Consider section 121a4, which lists a variety of consonant stem adjectives that do not take -i in the ablative singular. They are completely regular, and the entry is really there only to keep you from having second guesses.
I’ll list them here so they get some web mileage, despite not being especially interesting, however rare:
- caeles, caelitis relating to the heavens or their Gods
- compos, compotis possessing control of
- dēses, dēsidis lazy
- dīves, dīvitis wealthy
- hospes, hospitis amicable, relating to guest-friendship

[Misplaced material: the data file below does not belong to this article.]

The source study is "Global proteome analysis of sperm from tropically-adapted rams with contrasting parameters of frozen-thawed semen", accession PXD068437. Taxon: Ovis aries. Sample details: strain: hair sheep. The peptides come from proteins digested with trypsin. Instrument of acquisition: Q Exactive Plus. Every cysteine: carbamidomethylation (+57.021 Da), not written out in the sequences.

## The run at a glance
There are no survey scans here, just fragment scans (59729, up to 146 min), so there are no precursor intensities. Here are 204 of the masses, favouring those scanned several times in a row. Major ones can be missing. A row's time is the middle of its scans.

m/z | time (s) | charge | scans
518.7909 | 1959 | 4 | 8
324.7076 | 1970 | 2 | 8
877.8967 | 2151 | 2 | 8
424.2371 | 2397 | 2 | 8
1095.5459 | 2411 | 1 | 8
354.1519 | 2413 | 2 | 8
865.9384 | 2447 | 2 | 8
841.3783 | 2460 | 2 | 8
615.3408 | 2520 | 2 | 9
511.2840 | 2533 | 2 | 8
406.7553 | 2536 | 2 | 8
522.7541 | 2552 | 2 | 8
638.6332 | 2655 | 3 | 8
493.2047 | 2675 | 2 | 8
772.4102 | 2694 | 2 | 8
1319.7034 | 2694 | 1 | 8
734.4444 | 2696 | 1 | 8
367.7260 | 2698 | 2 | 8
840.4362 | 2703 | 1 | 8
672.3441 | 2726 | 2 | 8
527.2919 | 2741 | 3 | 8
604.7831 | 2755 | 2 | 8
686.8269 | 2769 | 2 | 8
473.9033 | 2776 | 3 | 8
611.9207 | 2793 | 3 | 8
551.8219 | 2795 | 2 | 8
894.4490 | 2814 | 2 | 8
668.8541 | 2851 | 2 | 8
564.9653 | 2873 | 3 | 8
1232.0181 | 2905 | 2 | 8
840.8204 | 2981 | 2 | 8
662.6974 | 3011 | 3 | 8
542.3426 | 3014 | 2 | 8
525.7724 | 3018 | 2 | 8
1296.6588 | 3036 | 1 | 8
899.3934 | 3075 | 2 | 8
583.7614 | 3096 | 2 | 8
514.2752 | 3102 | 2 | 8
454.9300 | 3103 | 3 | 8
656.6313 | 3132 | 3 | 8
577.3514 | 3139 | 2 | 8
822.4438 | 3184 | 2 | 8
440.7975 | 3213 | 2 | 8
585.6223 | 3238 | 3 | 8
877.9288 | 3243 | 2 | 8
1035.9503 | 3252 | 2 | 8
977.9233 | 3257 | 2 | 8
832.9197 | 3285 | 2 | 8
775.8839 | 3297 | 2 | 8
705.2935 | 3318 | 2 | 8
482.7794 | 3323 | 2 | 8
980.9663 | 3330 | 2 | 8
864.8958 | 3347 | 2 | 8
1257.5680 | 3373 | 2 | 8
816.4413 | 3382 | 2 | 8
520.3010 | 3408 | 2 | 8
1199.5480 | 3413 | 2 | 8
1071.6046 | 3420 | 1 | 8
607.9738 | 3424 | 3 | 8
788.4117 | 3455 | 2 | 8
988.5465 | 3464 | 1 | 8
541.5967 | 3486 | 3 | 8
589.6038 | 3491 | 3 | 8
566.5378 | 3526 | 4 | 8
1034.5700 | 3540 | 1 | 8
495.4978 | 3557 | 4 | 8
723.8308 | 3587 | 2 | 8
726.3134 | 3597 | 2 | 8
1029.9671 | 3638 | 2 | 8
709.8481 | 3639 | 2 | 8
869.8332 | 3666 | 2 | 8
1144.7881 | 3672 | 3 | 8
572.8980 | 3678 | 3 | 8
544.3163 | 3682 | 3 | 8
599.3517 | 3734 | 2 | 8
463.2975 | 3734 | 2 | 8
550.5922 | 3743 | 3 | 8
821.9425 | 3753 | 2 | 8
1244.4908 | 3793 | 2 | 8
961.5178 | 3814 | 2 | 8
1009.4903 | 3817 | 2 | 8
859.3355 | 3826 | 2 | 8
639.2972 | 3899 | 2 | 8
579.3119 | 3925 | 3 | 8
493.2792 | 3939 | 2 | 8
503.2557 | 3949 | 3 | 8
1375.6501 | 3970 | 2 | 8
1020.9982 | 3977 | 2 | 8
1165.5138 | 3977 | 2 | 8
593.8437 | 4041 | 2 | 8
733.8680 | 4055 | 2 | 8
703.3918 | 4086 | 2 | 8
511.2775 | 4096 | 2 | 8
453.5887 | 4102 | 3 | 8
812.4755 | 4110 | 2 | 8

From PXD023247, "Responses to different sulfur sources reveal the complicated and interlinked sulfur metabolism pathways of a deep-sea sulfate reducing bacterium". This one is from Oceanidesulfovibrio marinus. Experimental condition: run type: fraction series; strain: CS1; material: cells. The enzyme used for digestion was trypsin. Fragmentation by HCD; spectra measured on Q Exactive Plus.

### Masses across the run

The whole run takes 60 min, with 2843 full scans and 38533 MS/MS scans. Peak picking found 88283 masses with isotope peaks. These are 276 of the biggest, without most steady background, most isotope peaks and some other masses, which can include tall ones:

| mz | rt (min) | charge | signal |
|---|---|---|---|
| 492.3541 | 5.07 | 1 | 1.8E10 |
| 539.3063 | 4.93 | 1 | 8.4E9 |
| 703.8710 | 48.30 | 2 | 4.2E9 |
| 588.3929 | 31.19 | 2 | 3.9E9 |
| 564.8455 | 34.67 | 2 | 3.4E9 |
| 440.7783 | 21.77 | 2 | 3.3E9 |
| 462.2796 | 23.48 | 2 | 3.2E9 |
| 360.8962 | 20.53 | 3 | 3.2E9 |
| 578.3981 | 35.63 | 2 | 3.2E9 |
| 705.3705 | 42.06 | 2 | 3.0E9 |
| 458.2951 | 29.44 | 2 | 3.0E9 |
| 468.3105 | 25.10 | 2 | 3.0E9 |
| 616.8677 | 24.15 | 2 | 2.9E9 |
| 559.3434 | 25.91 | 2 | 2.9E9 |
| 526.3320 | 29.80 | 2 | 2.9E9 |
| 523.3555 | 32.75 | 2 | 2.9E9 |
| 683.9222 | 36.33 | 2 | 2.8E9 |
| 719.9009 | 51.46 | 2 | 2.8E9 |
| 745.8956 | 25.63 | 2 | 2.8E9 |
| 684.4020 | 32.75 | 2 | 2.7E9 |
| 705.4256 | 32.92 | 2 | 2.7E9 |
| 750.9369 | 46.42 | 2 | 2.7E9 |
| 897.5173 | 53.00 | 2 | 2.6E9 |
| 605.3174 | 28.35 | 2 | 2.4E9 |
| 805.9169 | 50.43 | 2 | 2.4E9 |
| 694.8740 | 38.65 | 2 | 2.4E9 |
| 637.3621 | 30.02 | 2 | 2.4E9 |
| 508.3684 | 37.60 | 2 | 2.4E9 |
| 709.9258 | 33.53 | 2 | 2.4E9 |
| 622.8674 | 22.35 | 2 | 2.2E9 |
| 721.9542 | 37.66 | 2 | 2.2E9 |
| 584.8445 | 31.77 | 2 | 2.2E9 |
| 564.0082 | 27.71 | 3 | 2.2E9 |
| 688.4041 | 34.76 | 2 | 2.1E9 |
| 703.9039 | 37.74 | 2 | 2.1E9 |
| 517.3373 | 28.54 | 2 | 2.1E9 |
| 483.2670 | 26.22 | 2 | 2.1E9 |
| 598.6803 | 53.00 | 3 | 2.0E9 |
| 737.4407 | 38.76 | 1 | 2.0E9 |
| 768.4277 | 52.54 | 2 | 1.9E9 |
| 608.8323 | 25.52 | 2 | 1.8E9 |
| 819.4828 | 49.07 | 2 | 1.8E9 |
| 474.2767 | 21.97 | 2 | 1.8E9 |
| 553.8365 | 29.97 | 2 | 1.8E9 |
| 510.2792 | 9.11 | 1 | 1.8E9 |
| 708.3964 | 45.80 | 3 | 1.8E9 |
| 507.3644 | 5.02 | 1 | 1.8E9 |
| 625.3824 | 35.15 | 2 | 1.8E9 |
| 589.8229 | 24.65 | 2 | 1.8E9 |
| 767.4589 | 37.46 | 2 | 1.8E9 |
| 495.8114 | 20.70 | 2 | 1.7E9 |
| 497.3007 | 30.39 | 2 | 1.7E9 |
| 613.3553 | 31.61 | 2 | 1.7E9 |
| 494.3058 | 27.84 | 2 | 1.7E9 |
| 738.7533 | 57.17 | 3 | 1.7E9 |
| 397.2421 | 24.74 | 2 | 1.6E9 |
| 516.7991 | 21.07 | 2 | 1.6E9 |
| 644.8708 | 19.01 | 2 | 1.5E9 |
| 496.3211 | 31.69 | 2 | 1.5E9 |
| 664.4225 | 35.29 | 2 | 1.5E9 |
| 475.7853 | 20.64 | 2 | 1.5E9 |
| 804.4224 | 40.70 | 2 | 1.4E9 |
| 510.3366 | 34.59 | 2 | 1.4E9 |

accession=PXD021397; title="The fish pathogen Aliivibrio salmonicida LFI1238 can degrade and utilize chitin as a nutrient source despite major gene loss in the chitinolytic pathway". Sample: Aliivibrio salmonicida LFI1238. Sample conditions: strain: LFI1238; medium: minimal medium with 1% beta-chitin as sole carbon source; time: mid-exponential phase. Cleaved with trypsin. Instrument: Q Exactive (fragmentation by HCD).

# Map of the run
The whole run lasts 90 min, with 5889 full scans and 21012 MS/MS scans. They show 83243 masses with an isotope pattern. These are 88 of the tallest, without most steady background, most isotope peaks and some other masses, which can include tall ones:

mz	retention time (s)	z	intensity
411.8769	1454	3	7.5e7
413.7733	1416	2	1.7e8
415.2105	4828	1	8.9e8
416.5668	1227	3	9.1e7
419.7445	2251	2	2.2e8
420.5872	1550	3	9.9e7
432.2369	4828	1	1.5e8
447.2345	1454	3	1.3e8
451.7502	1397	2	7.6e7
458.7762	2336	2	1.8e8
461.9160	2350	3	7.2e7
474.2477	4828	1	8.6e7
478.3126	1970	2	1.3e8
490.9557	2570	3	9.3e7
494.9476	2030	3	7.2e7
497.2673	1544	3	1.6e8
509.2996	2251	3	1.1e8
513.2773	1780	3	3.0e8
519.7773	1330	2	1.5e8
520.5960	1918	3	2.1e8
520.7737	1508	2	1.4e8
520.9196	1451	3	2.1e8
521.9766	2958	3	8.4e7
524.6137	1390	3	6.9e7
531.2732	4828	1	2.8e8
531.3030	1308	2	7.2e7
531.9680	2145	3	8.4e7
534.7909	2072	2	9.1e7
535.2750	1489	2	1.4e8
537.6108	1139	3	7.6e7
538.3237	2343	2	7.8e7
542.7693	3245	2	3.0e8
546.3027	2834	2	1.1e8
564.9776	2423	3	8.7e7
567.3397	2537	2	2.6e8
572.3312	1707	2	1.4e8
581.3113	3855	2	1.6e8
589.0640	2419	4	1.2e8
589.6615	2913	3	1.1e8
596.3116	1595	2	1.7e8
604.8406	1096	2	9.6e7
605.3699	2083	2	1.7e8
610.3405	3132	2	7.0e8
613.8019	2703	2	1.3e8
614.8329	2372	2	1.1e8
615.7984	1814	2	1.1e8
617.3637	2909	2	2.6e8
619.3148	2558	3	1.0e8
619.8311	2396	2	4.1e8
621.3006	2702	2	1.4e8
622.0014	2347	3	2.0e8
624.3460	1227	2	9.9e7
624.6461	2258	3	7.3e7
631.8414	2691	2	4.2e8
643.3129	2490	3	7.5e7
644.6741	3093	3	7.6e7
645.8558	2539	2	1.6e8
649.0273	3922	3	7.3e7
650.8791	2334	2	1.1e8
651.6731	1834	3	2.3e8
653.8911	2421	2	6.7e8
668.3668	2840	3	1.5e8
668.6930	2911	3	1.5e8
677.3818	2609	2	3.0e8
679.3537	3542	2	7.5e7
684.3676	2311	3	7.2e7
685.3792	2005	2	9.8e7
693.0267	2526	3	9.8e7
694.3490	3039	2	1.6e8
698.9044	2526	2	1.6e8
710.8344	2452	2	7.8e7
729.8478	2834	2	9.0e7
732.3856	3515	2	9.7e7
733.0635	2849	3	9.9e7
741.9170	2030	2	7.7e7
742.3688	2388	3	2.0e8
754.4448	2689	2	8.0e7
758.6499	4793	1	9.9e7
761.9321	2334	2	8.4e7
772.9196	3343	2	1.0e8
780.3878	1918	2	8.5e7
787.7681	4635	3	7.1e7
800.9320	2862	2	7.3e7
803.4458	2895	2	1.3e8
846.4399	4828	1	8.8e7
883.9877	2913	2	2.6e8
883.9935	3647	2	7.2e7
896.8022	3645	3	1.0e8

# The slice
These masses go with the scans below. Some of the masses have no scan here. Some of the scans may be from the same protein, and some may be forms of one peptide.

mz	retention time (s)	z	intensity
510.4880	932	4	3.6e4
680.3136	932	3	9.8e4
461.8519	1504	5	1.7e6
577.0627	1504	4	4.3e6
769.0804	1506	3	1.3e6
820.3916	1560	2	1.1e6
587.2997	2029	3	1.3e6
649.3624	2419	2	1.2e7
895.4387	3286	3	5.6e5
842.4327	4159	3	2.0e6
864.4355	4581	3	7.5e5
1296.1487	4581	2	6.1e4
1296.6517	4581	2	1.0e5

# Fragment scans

- particeps, participis participating in
- praepes, praepitis nimble, winged
- pauper, pauperis poor, destitute
- prīnceps, prīncipis princely, noble
- sōspes, sospitis safe and sound
- superstes, superstitis surviving
As someone pointed out in a comment, the general but non-binding idea is that those adjectives which most often operate as nouns (like these) take the ablative in -e, whereas those that are properly adjectival take the ablative in -i. You find hints of this throughout the consonantal and i-stem entries in Allen and Greenough (see 121a1-2), but they make no effort to propagate it as a formal rule.
The Essential AG: 121a1-2, a4